Do the Most Expensive Retirement Plan Providers Necessarily Provide Better Services?

“You get what you paid for” is a common expression, and often this expression is true because when you pay more for something, you’re supposed to get more in return.  However, it doesn’t quite work that way in the retirement plan industry for a few reasons.  First, unlike the lower cost providers, the most expensive providers primarily charge for their services based on a percentage of plan assets, so as the assets increase, the fees in absolute dollars increase in spite of the fact that the percentage declines.  Consequently, these providers will continue to charge more without providing any additional services in return.  Second, the large providers include most of their ongoing fees within their “all-in” percentage-based fee whereas the lower cost flat dollar fee-based providers tend to provide an a la carte pricing structure where plan sponsors can choose to purchase additional services if they need them.

Overall, all providers basically provide all of the same services.  They just price these services differently.  However, large providers who charge asset-based fees still argue they offer more comprehensive services.  This claim is simply false.  One example is bilingual education services.  While these services are clearly important for companies with a non-English speaking population, they are not unique to large providers.  In fact, some large providers actually outsource bilingual education services to outside firms even though these services are still branded as being provided by the large providers.  Because these same outside firms can partner with any provider, there is no advantage to using a larger more expensive provider.  The only difference is that plan sponsors would have greater flexibility in choosing which services they want to pay for with a lower cost provider.  Another example is the ability to offer more default investment options.  This offering actually harms participants more than it helps as explained in an earlier post entitled Why Most Plans Have too Many Fund Choices.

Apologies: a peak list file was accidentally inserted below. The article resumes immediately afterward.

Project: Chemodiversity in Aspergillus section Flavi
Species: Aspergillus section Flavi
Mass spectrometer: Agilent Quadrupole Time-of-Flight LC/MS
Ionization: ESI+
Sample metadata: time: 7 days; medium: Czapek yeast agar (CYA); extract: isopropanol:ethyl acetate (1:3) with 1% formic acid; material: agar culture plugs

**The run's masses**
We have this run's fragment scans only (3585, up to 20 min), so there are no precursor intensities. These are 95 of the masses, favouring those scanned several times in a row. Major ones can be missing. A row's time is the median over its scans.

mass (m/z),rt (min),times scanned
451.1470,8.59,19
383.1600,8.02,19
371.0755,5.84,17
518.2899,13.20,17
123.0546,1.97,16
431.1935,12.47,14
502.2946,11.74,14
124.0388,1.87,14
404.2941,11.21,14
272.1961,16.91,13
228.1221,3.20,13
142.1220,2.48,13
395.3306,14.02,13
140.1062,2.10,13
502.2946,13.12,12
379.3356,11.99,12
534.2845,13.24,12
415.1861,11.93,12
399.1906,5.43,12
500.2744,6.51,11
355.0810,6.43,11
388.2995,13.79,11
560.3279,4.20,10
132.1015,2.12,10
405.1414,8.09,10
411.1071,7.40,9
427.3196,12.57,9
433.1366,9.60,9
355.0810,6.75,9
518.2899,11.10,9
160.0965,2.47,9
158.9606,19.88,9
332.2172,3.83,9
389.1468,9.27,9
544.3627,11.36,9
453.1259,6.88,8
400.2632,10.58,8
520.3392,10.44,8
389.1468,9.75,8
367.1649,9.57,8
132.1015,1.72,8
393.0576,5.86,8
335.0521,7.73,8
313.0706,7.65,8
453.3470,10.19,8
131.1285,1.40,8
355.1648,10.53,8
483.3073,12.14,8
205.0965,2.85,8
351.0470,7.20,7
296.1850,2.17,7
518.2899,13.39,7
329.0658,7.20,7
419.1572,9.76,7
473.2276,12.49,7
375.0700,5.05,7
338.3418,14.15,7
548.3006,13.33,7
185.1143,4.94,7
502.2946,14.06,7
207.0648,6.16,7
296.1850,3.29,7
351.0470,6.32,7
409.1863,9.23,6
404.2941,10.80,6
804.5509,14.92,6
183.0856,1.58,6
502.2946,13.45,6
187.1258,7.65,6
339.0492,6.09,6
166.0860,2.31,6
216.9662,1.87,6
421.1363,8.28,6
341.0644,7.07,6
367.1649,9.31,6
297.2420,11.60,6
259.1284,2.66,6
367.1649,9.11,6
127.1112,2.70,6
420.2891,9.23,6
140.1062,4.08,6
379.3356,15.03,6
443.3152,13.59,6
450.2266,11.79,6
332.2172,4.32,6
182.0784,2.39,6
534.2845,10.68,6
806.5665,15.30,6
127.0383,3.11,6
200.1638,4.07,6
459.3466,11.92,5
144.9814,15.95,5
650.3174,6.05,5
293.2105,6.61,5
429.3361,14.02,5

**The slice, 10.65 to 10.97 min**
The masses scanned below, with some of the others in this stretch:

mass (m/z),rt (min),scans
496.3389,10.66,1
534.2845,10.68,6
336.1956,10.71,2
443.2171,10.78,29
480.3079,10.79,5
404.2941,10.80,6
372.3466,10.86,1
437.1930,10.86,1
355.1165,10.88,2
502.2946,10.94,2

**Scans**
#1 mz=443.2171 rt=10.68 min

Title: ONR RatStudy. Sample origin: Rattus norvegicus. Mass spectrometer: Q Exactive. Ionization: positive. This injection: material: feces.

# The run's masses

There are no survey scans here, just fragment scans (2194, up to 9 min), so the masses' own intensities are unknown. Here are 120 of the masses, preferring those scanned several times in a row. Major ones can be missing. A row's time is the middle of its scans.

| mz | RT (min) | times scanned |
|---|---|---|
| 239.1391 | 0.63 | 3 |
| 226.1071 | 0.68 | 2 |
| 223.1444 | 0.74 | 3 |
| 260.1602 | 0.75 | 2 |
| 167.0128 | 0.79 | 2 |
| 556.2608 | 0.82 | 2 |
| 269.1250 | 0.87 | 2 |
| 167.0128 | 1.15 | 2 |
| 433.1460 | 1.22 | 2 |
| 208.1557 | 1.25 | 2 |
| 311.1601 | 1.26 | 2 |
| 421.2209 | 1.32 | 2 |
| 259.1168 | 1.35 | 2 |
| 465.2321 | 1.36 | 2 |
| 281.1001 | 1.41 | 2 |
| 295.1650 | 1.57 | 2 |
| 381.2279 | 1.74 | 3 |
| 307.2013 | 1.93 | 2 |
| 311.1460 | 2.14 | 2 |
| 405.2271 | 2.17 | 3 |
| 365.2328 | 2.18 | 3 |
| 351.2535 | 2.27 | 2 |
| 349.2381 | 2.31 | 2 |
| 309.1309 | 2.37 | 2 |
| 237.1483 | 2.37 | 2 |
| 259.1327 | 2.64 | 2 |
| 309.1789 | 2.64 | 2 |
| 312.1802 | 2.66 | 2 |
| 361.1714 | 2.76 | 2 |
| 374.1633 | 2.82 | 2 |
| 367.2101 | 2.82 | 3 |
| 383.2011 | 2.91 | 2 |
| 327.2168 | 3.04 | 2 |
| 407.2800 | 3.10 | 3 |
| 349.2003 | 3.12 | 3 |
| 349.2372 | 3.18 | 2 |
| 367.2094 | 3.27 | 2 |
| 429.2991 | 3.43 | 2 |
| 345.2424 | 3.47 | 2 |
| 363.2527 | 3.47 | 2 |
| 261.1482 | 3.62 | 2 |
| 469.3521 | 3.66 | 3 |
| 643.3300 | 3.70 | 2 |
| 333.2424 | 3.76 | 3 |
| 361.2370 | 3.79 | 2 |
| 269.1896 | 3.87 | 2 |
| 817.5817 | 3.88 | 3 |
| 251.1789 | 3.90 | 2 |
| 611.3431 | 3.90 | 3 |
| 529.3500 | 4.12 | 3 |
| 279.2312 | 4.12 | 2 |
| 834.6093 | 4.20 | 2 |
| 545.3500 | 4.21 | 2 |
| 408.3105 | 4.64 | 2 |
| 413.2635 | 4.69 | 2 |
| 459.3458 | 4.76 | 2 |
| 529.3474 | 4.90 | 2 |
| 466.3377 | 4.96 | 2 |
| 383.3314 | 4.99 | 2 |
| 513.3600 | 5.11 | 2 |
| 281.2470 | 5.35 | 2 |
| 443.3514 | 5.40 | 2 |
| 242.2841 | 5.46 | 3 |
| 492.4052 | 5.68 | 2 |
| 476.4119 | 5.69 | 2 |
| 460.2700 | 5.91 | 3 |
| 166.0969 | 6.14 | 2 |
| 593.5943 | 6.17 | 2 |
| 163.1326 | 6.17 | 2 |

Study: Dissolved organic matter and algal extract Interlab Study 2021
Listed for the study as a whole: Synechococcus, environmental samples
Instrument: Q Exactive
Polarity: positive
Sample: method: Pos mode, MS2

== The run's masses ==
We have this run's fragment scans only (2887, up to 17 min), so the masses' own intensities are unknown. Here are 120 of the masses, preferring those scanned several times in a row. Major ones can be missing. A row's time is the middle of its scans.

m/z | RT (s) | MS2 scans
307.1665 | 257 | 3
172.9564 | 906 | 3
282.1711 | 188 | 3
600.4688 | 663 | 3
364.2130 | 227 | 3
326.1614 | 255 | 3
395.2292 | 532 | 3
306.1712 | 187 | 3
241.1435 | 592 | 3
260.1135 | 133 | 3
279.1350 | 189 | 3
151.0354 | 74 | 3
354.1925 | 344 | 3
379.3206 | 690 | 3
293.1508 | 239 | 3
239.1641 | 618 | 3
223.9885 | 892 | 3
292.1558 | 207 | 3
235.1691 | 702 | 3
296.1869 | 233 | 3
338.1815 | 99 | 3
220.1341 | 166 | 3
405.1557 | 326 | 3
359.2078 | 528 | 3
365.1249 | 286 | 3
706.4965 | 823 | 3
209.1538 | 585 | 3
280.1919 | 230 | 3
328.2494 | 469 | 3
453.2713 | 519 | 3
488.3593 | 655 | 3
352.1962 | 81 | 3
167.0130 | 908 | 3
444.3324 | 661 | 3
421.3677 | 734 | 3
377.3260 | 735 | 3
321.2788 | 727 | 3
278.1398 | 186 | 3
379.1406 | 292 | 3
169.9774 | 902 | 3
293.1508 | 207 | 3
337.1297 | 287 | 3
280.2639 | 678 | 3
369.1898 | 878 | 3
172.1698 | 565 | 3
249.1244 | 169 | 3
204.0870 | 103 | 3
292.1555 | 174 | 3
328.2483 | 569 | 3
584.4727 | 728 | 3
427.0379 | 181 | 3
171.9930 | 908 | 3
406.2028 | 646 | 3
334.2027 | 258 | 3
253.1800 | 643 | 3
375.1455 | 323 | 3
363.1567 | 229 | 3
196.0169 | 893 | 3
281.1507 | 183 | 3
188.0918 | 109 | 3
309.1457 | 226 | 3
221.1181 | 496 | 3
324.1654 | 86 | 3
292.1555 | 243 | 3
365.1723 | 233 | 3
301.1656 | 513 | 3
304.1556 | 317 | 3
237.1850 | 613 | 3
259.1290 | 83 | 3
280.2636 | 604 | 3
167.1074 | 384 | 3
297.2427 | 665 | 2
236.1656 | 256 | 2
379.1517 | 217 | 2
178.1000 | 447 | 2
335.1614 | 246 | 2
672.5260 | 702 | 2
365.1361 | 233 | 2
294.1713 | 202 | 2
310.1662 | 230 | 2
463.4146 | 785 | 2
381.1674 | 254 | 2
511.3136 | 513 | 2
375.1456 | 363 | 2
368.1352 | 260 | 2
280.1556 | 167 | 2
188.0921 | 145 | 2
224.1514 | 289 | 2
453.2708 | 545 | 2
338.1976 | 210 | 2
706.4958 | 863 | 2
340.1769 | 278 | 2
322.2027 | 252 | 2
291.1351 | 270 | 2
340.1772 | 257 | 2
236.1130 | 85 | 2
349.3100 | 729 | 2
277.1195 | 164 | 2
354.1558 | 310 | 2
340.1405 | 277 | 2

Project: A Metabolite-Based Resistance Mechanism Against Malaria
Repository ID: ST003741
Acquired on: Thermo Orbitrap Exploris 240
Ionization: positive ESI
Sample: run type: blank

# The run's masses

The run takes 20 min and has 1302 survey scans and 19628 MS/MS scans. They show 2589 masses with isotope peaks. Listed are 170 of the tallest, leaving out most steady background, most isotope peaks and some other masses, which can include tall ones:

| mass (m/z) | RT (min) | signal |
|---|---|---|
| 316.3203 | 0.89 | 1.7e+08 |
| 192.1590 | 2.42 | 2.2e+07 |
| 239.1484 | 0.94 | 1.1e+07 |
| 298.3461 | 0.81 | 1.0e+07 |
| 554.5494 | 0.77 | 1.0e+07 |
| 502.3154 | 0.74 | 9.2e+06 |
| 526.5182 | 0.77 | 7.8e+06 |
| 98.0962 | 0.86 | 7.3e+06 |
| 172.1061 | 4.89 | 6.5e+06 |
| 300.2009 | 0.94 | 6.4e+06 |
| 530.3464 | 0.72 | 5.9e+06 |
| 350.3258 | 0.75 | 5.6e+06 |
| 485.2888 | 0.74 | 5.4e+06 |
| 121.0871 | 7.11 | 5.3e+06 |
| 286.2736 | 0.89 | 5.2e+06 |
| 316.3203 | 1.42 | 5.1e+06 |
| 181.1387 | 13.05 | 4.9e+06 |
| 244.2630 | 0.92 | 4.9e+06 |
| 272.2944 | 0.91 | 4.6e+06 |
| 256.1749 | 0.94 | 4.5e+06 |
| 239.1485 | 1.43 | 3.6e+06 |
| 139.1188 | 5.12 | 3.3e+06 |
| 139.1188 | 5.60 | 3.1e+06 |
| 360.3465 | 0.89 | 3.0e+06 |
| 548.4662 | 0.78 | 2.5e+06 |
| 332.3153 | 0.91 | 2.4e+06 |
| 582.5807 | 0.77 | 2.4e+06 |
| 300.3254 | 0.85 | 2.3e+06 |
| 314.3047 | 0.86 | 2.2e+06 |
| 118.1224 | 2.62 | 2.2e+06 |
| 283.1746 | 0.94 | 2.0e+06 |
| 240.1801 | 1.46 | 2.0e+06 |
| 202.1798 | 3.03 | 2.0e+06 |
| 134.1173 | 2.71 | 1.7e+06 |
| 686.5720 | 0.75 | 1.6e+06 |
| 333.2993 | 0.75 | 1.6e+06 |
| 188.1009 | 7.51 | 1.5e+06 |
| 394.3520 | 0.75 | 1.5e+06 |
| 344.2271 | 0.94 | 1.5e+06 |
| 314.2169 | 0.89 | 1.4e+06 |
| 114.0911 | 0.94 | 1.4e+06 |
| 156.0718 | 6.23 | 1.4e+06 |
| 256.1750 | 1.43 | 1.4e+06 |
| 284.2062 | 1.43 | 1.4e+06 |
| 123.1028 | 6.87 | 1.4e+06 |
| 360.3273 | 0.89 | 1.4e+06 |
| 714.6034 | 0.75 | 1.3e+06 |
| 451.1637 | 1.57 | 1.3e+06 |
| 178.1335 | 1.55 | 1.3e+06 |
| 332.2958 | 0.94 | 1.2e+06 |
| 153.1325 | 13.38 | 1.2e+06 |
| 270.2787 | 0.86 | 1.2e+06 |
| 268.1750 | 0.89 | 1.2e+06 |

This flexibility is especially important because almost all plan sponsors wind up paying for services that participants don’t ever use – which occurs mainly because plan sponsors have little understanding of what they are actually paying for as well as how to compare pricing of plans.  While providers may tout their statistics on how much participants contribute and how often participants use the website, the bottom line is that participants normally through their money into a fund (or multiple funds) and leave it there without having any idea of what they are doing in spite of the wide array of “educational” services which wind up confusing participants more than helping them.  In fact, participants shouldn’t be making many changes to their portfolio anyway, as evidenced by the fact that low cost portfolio models (i.e. conservative, moderate, aggressive) are available at a cost of less than 0.10% and can automatically be rebalanced by any record keeper as often as quarterly at no additional cost.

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